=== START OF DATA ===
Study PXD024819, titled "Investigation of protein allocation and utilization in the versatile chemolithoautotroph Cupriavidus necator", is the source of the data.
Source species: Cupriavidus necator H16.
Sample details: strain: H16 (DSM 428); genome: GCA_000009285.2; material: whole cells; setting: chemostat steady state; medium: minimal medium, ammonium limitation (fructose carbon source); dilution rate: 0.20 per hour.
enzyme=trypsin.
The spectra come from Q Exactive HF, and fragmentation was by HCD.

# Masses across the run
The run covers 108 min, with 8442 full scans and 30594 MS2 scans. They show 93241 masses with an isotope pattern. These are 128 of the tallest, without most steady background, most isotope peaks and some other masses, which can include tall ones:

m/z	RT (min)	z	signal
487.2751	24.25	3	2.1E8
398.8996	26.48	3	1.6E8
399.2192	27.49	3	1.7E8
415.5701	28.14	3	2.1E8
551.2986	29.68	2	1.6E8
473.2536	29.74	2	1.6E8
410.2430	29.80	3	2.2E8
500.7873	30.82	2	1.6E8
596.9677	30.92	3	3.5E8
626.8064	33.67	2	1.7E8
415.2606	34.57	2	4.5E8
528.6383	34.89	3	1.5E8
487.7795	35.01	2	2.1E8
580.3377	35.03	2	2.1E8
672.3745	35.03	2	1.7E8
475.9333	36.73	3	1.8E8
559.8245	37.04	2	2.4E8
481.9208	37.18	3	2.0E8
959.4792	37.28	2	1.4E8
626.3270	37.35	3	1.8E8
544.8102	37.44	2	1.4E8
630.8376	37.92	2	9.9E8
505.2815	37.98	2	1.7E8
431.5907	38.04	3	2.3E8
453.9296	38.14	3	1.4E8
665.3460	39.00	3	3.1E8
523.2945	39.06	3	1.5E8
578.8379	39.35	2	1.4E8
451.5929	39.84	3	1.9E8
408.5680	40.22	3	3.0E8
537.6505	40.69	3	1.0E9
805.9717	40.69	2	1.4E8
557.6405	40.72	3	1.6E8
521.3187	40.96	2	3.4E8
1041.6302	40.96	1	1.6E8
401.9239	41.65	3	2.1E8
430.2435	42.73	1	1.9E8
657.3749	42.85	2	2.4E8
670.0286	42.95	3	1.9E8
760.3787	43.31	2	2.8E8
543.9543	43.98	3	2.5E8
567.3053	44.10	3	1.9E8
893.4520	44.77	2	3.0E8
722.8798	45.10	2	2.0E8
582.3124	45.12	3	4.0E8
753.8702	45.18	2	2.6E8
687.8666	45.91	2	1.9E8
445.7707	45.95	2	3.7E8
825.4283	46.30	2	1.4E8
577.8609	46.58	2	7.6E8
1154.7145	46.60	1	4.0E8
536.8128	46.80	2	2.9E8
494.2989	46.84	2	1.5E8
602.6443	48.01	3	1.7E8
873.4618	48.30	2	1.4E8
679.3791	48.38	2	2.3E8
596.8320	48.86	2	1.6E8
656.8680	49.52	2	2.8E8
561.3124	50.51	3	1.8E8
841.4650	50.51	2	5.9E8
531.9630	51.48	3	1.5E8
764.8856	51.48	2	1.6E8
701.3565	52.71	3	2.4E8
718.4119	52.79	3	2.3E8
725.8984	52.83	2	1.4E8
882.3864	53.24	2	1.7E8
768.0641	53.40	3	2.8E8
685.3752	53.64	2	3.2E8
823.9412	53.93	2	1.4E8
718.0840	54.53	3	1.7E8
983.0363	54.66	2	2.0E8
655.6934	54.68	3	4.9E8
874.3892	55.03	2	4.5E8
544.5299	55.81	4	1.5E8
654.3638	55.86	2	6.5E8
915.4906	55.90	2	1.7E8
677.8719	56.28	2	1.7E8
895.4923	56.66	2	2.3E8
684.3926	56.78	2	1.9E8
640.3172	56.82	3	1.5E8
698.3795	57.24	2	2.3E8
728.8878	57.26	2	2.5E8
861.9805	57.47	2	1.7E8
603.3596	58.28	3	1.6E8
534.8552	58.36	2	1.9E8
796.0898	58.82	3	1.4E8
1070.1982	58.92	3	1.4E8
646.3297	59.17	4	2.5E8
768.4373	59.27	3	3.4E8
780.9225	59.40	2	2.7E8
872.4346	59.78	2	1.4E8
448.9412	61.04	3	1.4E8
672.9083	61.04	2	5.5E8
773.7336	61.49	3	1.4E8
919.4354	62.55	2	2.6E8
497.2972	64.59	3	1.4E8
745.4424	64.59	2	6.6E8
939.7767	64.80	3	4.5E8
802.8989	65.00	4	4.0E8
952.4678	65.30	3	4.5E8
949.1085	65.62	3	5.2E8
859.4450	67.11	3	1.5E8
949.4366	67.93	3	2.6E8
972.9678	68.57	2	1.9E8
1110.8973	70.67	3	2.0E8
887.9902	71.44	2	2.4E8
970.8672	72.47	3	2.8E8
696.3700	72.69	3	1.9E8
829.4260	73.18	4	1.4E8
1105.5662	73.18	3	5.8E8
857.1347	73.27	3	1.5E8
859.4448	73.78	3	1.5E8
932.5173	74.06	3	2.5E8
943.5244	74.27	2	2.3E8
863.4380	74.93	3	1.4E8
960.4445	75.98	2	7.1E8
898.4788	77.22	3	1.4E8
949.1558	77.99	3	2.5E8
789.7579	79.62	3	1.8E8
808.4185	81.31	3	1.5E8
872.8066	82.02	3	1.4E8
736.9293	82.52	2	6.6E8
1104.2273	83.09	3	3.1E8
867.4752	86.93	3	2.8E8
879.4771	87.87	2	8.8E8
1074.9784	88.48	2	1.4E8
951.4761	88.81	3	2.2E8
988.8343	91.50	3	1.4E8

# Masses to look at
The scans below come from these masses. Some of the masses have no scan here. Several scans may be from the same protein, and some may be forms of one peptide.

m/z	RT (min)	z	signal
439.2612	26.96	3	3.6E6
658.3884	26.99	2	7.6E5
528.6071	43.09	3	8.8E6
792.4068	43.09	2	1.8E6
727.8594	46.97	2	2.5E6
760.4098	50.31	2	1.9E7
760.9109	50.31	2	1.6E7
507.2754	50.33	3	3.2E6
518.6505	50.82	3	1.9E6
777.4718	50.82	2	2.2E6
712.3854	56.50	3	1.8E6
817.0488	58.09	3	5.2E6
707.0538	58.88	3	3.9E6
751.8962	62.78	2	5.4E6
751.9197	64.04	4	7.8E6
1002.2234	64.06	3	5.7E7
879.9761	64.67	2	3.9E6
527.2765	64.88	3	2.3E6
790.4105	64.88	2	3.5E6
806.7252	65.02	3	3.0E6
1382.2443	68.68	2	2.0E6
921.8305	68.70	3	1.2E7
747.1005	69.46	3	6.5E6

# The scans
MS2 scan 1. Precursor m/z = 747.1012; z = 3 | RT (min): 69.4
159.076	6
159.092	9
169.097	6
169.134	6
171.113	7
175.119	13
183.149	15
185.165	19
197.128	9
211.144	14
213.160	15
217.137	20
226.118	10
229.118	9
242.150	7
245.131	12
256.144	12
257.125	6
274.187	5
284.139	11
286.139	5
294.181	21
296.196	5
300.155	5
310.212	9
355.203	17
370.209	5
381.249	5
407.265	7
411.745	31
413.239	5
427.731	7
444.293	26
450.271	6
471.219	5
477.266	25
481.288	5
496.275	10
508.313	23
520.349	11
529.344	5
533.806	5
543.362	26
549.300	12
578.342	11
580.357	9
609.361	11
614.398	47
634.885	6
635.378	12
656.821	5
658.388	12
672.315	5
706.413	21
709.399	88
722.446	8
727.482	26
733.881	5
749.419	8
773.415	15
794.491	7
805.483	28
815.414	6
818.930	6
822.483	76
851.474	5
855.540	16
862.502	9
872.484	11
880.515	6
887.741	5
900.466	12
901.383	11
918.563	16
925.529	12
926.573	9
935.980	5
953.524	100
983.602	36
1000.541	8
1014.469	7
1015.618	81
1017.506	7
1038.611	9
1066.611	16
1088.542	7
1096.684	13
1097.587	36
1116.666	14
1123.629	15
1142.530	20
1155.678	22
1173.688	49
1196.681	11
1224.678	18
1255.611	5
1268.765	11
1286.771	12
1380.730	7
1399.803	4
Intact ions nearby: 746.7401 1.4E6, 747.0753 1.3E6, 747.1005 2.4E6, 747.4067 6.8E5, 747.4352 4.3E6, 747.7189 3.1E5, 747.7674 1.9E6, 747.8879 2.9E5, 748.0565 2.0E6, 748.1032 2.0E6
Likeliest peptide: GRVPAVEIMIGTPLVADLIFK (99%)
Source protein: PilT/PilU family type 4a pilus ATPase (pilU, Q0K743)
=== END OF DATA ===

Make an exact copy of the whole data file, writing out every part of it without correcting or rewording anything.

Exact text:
Study PXD024819, titled "Investigation of protein allocation and utilization in the versatile chemolithoautotroph Cupriavidus necator", is the source of the data.
Source species: Cupriavidus necator H16.
Sample details: strain: H16 (DSM 428); genome: GCA_000009285.2; material: whole cells; setting: chemostat steady state; medium: minimal medium, ammonium limitation (fructose carbon source); dilution rate: 0.20 per hour.
enzyme=trypsin.
The spectra come from Q Exactive HF, and fragmentation was by HCD.

# Masses across the run
The run covers 108 min, with 8442 full scans and 30594 MS2 scans. They show 93241 masses with an isotope pattern. These are 128 of the tallest, without most steady background, most isotope peaks and some other masses, which can include tall ones:

m/z	RT (min)	z	signal
487.2751	24.25	3	2.1E8
398.8996	26.48	3	1.6E8
399.2192	27.49	3	1.7E8
415.5701	28.14	3	2.1E8
551.2986	29.68	2	1.6E8
473.2536	29.74	2	1.6E8
410.2430	29.80	3	2.2E8
500.7873	30.82	2	1.6E8
596.9677	30.92	3	3.5E8
626.8064	33.67	2	1.7E8
415.2606	34.57	2	4.5E8
528.6383	34.89	3	1.5E8
487.7795	35.01	2	2.1E8
580.3377	35.03	2	2.1E8
672.3745	35.03	2	1.7E8
475.9333	36.73	3	1.8E8
559.8245	37.04	2	2.4E8
481.9208	37.18	3	2.0E8
959.4792	37.28	2	1.4E8
626.3270	37.35	3	1.8E8
544.8102	37.44	2	1.4E8
630.8376	37.92	2	9.9E8
505.2815	37.98	2	1.7E8
431.5907	38.04	3	2.3E8
453.9296	38.14	3	1.4E8
665.3460	39.00	3	3.1E8
523.2945	39.06	3	1.5E8
578.8379	39.35	2	1.4E8
451.5929	39.84	3	1.9E8
408.5680	40.22	3	3.0E8
537.6505	40.69	3	1.0E9
805.9717	40.69	2	1.4E8
557.6405	40.72	3	1.6E8
521.3187	40.96	2	3.4E8
1041.6302	40.96	1	1.6E8
401.9239	41.65	3	2.1E8
430.2435	42.73	1	1.9E8
657.3749	42.85	2	2.4E8
670.0286	42.95	3	1.9E8
760.3787	43.31	2	2.8E8
543.9543	43.98	3	2.5E8
567.3053	44.10	3	1.9E8
893.4520	44.77	2	3.0E8
722.8798	45.10	2	2.0E8
582.3124	45.12	3	4.0E8
753.8702	45.18	2	2.6E8
687.8666	45.91	2	1.9E8
445.7707	45.95	2	3.7E8
825.4283	46.30	2	1.4E8
577.8609	46.58	2	7.6E8
1154.7145	46.60	1	4.0E8
536.8128	46.80	2	2.9E8
494.2989	46.84	2	1.5E8
602.6443	48.01	3	1.7E8
873.4618	48.30	2	1.4E8
679.3791	48.38	2	2.3E8
596.8320	48.86	2	1.6E8
656.8680	49.52	2	2.8E8
561.3124	50.51	3	1.8E8
841.4650	50.51	2	5.9E8
531.9630	51.48	3	1.5E8
764.8856	51.48	2	1.6E8
701.3565	52.71	3	2.4E8
718.4119	52.79	3	2.3E8
725.8984	52.83	2	1.4E8
882.3864	53.24	2	1.7E8
768.0641	53.40	3	2.8E8
685.3752	53.64	2	3.2E8
823.9412	53.93	2	1.4E8
718.0840	54.53	3	1.7E8
983.0363	54.66	2	2.0E8
655.6934	54.68	3	4.9E8
874.3892	55.03	2	4.5E8
544.5299	55.81	4	1.5E8
654.3638	55.86	2	6.5E8
915.4906	55.90	2	1.7E8
677.8719	56.28	2	1.7E8
895.4923	56.66	2	2.3E8
684.3926	56.78	2	1.9E8
640.3172	56.82	3	1.5E8
698.3795	57.24	2	2.3E8
728.8878	57.26	2	2.5E8
861.9805	57.47	2	1.7E8
603.3596	58.28	3	1.6E8
534.8552	58.36	2	1.9E8
796.0898	58.82	3	1.4E8
1070.1982	58.92	3	1.4E8
646.3297	59.17	4	2.5E8
768.4373	59.27	3	3.4E8
780.9225	59.40	2	2.7E8
872.4346	59.78	2	1.4E8
448.9412	61.04	3	1.4E8
672.9083	61.04	2	5.5E8
773.7336	61.49	3	1.4E8
919.4354	62.55	2	2.6E8
497.2972	64.59	3	1.4E8
745.4424	64.59	2	6.6E8
939.7767	64.80	3	4.5E8
802.8989	65.00	4	4.0E8
952.4678	65.30	3	4.5E8
949.1085	65.62	3	5.2E8
859.4450	67.11	3	1.5E8
949.4366	67.93	3	2.6E8
972.9678	68.57	2	1.9E8
1110.8973	70.67	3	2.0E8
887.9902	71.44	2	2.4E8
970.8672	72.47	3	2.8E8
696.3700	72.69	3	1.9E8
829.4260	73.18	4	1.4E8
1105.5662	73.18	3	5.8E8
857.1347	73.27	3	1.5E8
859.4448	73.78	3	1.5E8
932.5173	74.06	3	2.5E8
943.5244	74.27	2	2.3E8
863.4380	74.93	3	1.4E8
960.4445	75.98	2	7.1E8
898.4788	77.22	3	1.4E8
949.1558	77.99	3	2.5E8
789.7579	79.62	3	1.8E8
808.4185	81.31	3	1.5E8
872.8066	82.02	3	1.4E8
736.9293	82.52	2	6.6E8
1104.2273	83.09	3	3.1E8
867.4752	86.93	3	2.8E8
879.4771	87.87	2	8.8E8
1074.9784	88.48	2	1.4E8
951.4761	88.81	3	2.2E8
988.8343	91.50	3	1.4E8

# Masses to look at
The scans below come from these masses. Some of the masses have no scan here. Several scans may be from the same protein, and some may be forms of one peptide.

m/z	RT (min)	z	signal
439.2612	26.96	3	3.6E6
658.3884	26.99	2	7.6E5
528.6071	43.09	3	8.8E6
792.4068	43.09	2	1.8E6
727.8594	46.97	2	2.5E6
760.4098	50.31	2	1.9E7
760.9109	50.31	2	1.6E7
507.2754	50.33	3	3.2E6
518.6505	50.82	3	1.9E6
777.4718	50.82	2	2.2E6
712.3854	56.50	3	1.8E6
817.0488	58.09	3	5.2E6
707.0538	58.88	3	3.9E6
751.8962	62.78	2	5.4E6
751.9197	64.04	4	7.8E6
1002.2234	64.06	3	5.7E7
879.9761	64.67	2	3.9E6
527.2765	64.88	3	2.3E6
790.4105	64.88	2	3.5E6
806.7252	65.02	3	3.0E6
1382.2443	68.68	2	2.0E6
921.8305	68.70	3	1.2E7
747.1005	69.46	3	6.5E6

# The scans
MS2 scan 1. Precursor m/z = 747.1012; z = 3 | RT (min): 69.4
159.076	6
159.092	9
169.097	6
169.134	6
171.113	7
175.119	13
183.149	15
185.165	19
197.128	9
211.144	14
213.160	15
217.137	20
226.118	10
229.118	9
242.150	7
245.131	12
256.144	12
257.125	6
274.187	5
284.139	11
286.139	5
294.181	21
296.196	5
300.155	5
310.212	9
355.203	17
370.209	5
381.249	5
407.265	7
411.745	31
413.239	5
427.731	7
444.293	26
450.271	6
471.219	5
477.266	25
481.288	5
496.275	10
508.313	23
520.349	11
529.344	5
533.806	5
543.362	26
549.300	12
578.342	11
580.357	9
609.361	11
614.398	47
634.885	6
635.378	12
656.821	5
658.388	12
672.315	5
706.413	21
709.399	88
722.446	8
727.482	26
733.881	5
749.419	8
773.415	15
794.491	7
805.483	28
815.414	6
818.930	6
822.483	76
851.474	5
855.540	16
862.502	9
872.484	11
880.515	6
887.741	5
900.466	12
901.383	11
918.563	16
925.529	12
926.573	9
935.980	5
953.524	100
983.602	36
1000.541	8
1014.469	7
1015.618	81
1017.506	7
1038.611	9
1066.611	16
1088.542	7
1096.684	13
1097.587	36
1116.666	14
1123.629	15
1142.530	20
1155.678	22
1173.688	49
1196.681	11
1224.678	18
1255.611	5
1268.765	11
1286.771	12
1380.730	7
1399.803	4
Intact ions nearby: 746.7401 1.4E6, 747.0753 1.3E6, 747.1005 2.4E6, 747.4067 6.8E5, 747.4352 4.3E6, 747.7189 3.1E5, 747.7674 1.9E6, 747.8879 2.9E5, 748.0565 2.0E6, 748.1032 2.0E6
Likeliest peptide: GRVPAVEIMIGTPLVADLIFK (99%)
Source protein: PilT/PilU family type 4a pilus ATPase (pilU, Q0K743)